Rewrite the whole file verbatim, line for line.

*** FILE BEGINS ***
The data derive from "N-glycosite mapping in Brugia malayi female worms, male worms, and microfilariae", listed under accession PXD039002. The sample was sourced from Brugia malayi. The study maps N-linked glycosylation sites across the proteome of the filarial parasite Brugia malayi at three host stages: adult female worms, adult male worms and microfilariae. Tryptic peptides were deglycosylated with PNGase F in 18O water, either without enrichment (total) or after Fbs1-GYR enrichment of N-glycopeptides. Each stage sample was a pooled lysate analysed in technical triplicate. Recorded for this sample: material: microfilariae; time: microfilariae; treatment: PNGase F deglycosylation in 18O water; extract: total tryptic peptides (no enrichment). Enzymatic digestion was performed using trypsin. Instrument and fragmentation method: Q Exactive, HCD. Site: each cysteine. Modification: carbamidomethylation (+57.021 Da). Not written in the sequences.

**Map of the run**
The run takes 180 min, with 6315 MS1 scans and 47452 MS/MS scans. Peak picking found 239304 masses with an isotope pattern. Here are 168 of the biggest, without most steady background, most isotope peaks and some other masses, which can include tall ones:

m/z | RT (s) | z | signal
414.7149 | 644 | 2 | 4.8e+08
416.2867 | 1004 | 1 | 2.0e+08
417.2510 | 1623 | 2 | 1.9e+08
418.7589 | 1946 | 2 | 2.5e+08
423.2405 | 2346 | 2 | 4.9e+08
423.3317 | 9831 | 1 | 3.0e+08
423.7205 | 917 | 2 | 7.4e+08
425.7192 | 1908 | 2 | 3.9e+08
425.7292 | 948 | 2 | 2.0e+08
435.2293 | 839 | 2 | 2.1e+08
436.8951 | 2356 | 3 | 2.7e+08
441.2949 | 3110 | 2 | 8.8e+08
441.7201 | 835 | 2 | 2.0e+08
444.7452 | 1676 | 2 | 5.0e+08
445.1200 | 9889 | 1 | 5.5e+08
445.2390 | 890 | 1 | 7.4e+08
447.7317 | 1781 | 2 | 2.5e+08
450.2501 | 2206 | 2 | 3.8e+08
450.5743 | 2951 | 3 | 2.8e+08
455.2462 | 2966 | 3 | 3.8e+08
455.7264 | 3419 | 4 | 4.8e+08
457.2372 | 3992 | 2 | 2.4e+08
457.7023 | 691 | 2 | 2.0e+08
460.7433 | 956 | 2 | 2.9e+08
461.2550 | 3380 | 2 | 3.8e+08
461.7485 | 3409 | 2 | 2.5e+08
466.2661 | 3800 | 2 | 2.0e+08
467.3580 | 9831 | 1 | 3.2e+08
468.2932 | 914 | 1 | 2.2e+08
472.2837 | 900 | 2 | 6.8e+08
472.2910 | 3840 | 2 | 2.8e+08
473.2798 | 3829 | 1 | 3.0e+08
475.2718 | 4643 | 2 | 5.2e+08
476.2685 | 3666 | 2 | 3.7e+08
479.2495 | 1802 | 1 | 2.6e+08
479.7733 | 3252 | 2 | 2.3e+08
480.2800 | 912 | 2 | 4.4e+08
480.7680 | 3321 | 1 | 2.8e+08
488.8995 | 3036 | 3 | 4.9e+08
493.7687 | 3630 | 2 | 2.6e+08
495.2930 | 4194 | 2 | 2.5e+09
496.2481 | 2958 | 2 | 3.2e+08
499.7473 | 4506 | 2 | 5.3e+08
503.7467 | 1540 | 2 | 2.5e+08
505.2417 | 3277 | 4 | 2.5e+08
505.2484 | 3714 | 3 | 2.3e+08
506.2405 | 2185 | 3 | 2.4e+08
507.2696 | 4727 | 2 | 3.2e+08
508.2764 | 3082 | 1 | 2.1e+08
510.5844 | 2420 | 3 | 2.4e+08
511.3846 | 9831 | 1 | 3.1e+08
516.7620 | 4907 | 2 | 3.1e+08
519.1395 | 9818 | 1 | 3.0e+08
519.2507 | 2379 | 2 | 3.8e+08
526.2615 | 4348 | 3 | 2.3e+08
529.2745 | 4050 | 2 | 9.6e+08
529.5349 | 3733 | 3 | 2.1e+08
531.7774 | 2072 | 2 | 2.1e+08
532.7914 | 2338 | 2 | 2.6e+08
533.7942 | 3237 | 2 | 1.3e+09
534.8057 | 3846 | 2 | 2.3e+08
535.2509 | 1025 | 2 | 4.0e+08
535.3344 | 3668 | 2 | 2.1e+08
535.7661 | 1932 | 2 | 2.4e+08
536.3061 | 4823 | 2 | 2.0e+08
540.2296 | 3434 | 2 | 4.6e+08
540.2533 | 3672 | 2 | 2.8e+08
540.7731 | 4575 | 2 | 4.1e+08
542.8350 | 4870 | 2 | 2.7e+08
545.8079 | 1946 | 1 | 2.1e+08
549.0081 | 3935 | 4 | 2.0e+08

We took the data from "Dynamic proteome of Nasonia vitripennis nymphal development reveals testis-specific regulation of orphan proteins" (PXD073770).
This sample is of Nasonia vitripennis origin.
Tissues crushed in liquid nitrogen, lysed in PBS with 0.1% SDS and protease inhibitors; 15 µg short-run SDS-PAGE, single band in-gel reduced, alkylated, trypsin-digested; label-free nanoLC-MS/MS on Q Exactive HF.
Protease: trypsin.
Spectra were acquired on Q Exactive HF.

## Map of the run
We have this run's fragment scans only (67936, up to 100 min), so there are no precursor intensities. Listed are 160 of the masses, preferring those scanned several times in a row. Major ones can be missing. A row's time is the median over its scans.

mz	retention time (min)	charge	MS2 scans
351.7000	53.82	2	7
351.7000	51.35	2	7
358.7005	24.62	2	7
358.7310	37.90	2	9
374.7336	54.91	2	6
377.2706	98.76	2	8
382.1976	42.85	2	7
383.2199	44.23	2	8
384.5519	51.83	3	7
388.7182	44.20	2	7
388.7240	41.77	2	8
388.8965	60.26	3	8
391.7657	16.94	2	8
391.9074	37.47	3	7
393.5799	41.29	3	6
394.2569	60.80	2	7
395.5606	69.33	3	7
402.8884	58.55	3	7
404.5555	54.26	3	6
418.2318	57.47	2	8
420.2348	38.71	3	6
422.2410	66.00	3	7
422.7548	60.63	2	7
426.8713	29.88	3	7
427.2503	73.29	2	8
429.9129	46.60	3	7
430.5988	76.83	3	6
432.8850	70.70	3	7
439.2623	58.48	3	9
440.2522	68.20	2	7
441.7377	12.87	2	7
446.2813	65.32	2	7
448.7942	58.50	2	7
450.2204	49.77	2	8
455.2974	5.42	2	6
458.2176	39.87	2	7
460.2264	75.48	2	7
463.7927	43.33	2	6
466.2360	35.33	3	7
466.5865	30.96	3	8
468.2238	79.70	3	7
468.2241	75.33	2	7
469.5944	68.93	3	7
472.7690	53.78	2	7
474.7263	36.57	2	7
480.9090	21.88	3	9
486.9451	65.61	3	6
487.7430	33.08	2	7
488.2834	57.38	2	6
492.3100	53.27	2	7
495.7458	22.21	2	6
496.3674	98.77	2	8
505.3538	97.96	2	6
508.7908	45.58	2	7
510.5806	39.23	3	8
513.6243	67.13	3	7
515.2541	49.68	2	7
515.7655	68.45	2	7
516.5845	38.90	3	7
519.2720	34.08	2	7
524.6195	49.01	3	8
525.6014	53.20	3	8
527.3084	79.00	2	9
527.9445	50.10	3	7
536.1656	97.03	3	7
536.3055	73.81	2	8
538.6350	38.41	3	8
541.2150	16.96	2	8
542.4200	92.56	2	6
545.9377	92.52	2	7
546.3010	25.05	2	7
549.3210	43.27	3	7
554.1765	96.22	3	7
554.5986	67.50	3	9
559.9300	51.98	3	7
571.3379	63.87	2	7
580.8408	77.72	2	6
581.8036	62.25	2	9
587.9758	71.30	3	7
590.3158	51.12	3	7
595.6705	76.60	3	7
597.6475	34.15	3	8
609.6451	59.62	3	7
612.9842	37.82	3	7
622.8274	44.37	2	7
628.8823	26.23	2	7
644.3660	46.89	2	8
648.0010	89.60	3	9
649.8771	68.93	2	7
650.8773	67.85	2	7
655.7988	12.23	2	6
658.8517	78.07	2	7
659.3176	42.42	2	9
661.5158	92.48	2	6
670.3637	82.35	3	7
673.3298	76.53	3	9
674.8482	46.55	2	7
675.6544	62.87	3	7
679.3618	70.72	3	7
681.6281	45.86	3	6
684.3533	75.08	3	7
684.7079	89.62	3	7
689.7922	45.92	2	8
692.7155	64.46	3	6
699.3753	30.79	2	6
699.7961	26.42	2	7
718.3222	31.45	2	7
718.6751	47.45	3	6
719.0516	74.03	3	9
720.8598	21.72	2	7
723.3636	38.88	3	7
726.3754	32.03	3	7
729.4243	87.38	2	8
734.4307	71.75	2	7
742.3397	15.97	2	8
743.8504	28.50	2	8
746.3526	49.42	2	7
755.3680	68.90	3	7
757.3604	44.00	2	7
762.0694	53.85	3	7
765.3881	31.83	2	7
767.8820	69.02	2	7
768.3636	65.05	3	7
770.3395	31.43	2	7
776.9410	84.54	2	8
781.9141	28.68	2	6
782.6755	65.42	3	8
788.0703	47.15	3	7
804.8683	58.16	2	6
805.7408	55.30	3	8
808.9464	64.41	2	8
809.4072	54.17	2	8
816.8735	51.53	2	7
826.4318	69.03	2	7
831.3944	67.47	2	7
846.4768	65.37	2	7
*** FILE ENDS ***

The data derive from "N-glycosite mapping in Brugia malayi female worms, male worms, and microfilariae", listed under accession PXD039002. The sample was sourced from Brugia malayi. The study maps N-linked glycosylation sites across the proteome of the filarial parasite Brugia malayi at three host stages: adult female worms, adult male worms and microfilariae. Tryptic peptides were deglycosylated with PNGase F in 18O water, either without enrichment (total) or after Fbs1-GYR enrichment of N-glycopeptides. Each stage sample was a pooled lysate analysed in technical triplicate. Recorded for this sample: material: microfilariae; time: microfilariae; treatment: PNGase F deglycosylation in 18O water; extract: total tryptic peptides (no enrichment). Enzymatic digestion was performed using trypsin. Instrument and fragmentation method: Q Exactive, HCD. Site: each cysteine. Modification: carbamidomethylation (+57.021 Da). Not written in the sequences.

**Map of the run**
The run takes 180 min, with 6315 MS1 scans and 47452 MS/MS scans. Peak picking found 239304 masses with an isotope pattern. Here are 168 of the biggest, without most steady background, most isotope peaks and some other masses, which can include tall ones:

m/z | RT (s) | z | signal
414.7149 | 644 | 2 | 4.8e+08
416.2867 | 1004 | 1 | 2.0e+08
417.2510 | 1623 | 2 | 1.9e+08
418.7589 | 1946 | 2 | 2.5e+08
423.2405 | 2346 | 2 | 4.9e+08
423.3317 | 9831 | 1 | 3.0e+08
423.7205 | 917 | 2 | 7.4e+08
425.7192 | 1908 | 2 | 3.9e+08
425.7292 | 948 | 2 | 2.0e+08
435.2293 | 839 | 2 | 2.1e+08
436.8951 | 2356 | 3 | 2.7e+08
441.2949 | 3110 | 2 | 8.8e+08
441.7201 | 835 | 2 | 2.0e+08
444.7452 | 1676 | 2 | 5.0e+08
445.1200 | 9889 | 1 | 5.5e+08
445.2390 | 890 | 1 | 7.4e+08
447.7317 | 1781 | 2 | 2.5e+08
450.2501 | 2206 | 2 | 3.8e+08
450.5743 | 2951 | 3 | 2.8e+08
455.2462 | 2966 | 3 | 3.8e+08
455.7264 | 3419 | 4 | 4.8e+08
457.2372 | 3992 | 2 | 2.4e+08
457.7023 | 691 | 2 | 2.0e+08
460.7433 | 956 | 2 | 2.9e+08
461.2550 | 3380 | 2 | 3.8e+08
461.7485 | 3409 | 2 | 2.5e+08
466.2661 | 3800 | 2 | 2.0e+08
467.3580 | 9831 | 1 | 3.2e+08
468.2932 | 914 | 1 | 2.2e+08
472.2837 | 900 | 2 | 6.8e+08
472.2910 | 3840 | 2 | 2.8e+08
473.2798 | 3829 | 1 | 3.0e+08
475.2718 | 4643 | 2 | 5.2e+08
476.2685 | 3666 | 2 | 3.7e+08
479.2495 | 1802 | 1 | 2.6e+08
479.7733 | 3252 | 2 | 2.3e+08
480.2800 | 912 | 2 | 4.4e+08
480.7680 | 3321 | 1 | 2.8e+08
488.8995 | 3036 | 3 | 4.9e+08
493.7687 | 3630 | 2 | 2.6e+08
495.2930 | 4194 | 2 | 2.5e+09
496.2481 | 2958 | 2 | 3.2e+08
499.7473 | 4506 | 2 | 5.3e+08
503.7467 | 1540 | 2 | 2.5e+08
505.2417 | 3277 | 4 | 2.5e+08
505.2484 | 3714 | 3 | 2.3e+08
506.2405 | 2185 | 3 | 2.4e+08
507.2696 | 4727 | 2 | 3.2e+08
508.2764 | 3082 | 1 | 2.1e+08
510.5844 | 2420 | 3 | 2.4e+08
511.3846 | 9831 | 1 | 3.1e+08
516.7620 | 4907 | 2 | 3.1e+08
519.1395 | 9818 | 1 | 3.0e+08
519.2507 | 2379 | 2 | 3.8e+08
526.2615 | 4348 | 3 | 2.3e+08
529.2745 | 4050 | 2 | 9.6e+08
529.5349 | 3733 | 3 | 2.1e+08
531.7774 | 2072 | 2 | 2.1e+08
532.7914 | 2338 | 2 | 2.6e+08
533.7942 | 3237 | 2 | 1.3e+09
534.8057 | 3846 | 2 | 2.3e+08
535.2509 | 1025 | 2 | 4.0e+08
535.3344 | 3668 | 2 | 2.1e+08
535.7661 | 1932 | 2 | 2.4e+08
536.3061 | 4823 | 2 | 2.0e+08
540.2296 | 3434 | 2 | 4.6e+08
540.2533 | 3672 | 2 | 2.8e+08
540.7731 | 4575 | 2 | 4.1e+08
542.8350 | 4870 | 2 | 2.7e+08
545.8079 | 1946 | 1 | 2.1e+08
549.0081 | 3935 | 4 | 2.0e+08

We took the data from "Dynamic proteome of Nasonia vitripennis nymphal development reveals testis-specific regulation of orphan proteins" (PXD073770).
This sample is of Nasonia vitripennis origin.
Tissues crushed in liquid nitrogen, lysed in PBS with 0.1% SDS and protease inhibitors; 15 µg short-run SDS-PAGE, single band in-gel reduced, alkylated, trypsin-digested; label-free nanoLC-MS/MS on Q Exactive HF.
Protease: trypsin.
Spectra were acquired on Q Exactive HF.

## Map of the run
We have this run's fragment scans only (67936, up to 100 min), so there are no precursor intensities. Listed are 160 of the masses, preferring those scanned several times in a row. Major ones can be missing. A row's time is the median over its scans.

mz	retention time (min)	charge	MS2 scans
351.7000	53.82	2	7
351.7000	51.35	2	7
358.7005	24.62	2	7
358.7310	37.90	2	9
374.7336	54.91	2	6
377.2706	98.76	2	8
382.1976	42.85	2	7
383.2199	44.23	2	8
384.5519	51.83	3	7
388.7182	44.20	2	7
388.7240	41.77	2	8
388.8965	60.26	3	8
391.7657	16.94	2	8
391.9074	37.47	3	7
393.5799	41.29	3	6
394.2569	60.80	2	7
395.5606	69.33	3	7
402.8884	58.55	3	7
404.5555	54.26	3	6
418.2318	57.47	2	8
420.2348	38.71	3	6
422.2410	66.00	3	7
422.7548	60.63	2	7
426.8713	29.88	3	7
427.2503	73.29	2	8
429.9129	46.60	3	7
430.5988	76.83	3	6
432.8850	70.70	3	7
439.2623	58.48	3	9
440.2522	68.20	2	7
441.7377	12.87	2	7
446.2813	65.32	2	7
448.7942	58.50	2	7
450.2204	49.77	2	8
455.2974	5.42	2	6
458.2176	39.87	2	7
460.2264	75.48	2	7
463.7927	43.33	2	6
466.2360	35.33	3	7
466.5865	30.96	3	8
468.2238	79.70	3	7
468.2241	75.33	2	7
469.5944	68.93	3	7
472.7690	53.78	2	7
474.7263	36.57	2	7
480.9090	21.88	3	9
486.9451	65.61	3	6
487.7430	33.08	2	7
488.2834	57.38	2	6
492.3100	53.27	2	7
495.7458	22.21	2	6
496.3674	98.77	2	8
505.3538	97.96	2	6
508.7908	45.58	2	7
510.5806	39.23	3	8
513.6243	67.13	3	7
515.2541	49.68	2	7
515.7655	68.45	2	7
516.5845	38.90	3	7
519.2720	34.08	2	7
524.6195	49.01	3	8
525.6014	53.20	3	8
527.3084	79.00	2	9
527.9445	50.10	3	7
536.1656	97.03	3	7
536.3055	73.81	2	8
538.6350	38.41	3	8
541.2150	16.96	2	8
542.4200	92.56	2	6
545.9377	92.52	2	7
546.3010	25.05	2	7
549.3210	43.27	3	7
554.1765	96.22	3	7
554.5986	67.50	3	9
559.9300	51.98	3	7
571.3379	63.87	2	7
580.8408	77.72	2	6
581.8036	62.25	2	9
587.9758	71.30	3	7
590.3158	51.12	3	7
595.6705	76.60	3	7
597.6475	34.15	3	8
609.6451	59.62	3	7
612.9842	37.82	3	7
622.8274	44.37	2	7
628.8823	26.23	2	7
644.3660	46.89	2	8
648.0010	89.60	3	9
649.8771	68.93	2	7
650.8773	67.85	2	7
655.7988	12.23	2	6
658.8517	78.07	2	7
659.3176	42.42	2	9
661.5158	92.48	2	6
670.3637	82.35	3	7
673.3298	76.53	3	9
674.8482	46.55	2	7
675.6544	62.87	3	7
679.3618	70.72	3	7
681.6281	45.86	3	6
684.3533	75.08	3	7
684.7079	89.62	3	7
689.7922	45.92	2	8
692.7155	64.46	3	6
699.3753	30.79	2	6
699.7961	26.42	2	7
718.3222	31.45	2	7
718.6751	47.45	3	6
719.0516	74.03	3	9
720.8598	21.72	2	7
723.3636	38.88	3	7
726.3754	32.03	3	7
729.4243	87.38	2	8
734.4307	71.75	2	7
742.3397	15.97	2	8
743.8504	28.50	2	8
746.3526	49.42	2	7
755.3680	68.90	3	7
757.3604	44.00	2	7
762.0694	53.85	3	7
765.3881	31.83	2	7
767.8820	69.02	2	7
768.3636	65.05	3	7
770.3395	31.43	2	7
776.9410	84.54	2	8
781.9141	28.68	2	6
782.6755	65.42	3	8
788.0703	47.15	3	7
804.8683	58.16	2	6
805.7408	55.30	3	8
808.9464	64.41	2	8
809.4072	54.17	2	8
816.8735	51.53	2	7
826.4318	69.03	2	7
831.3944	67.47	2	7
846.4768	65.37	2	7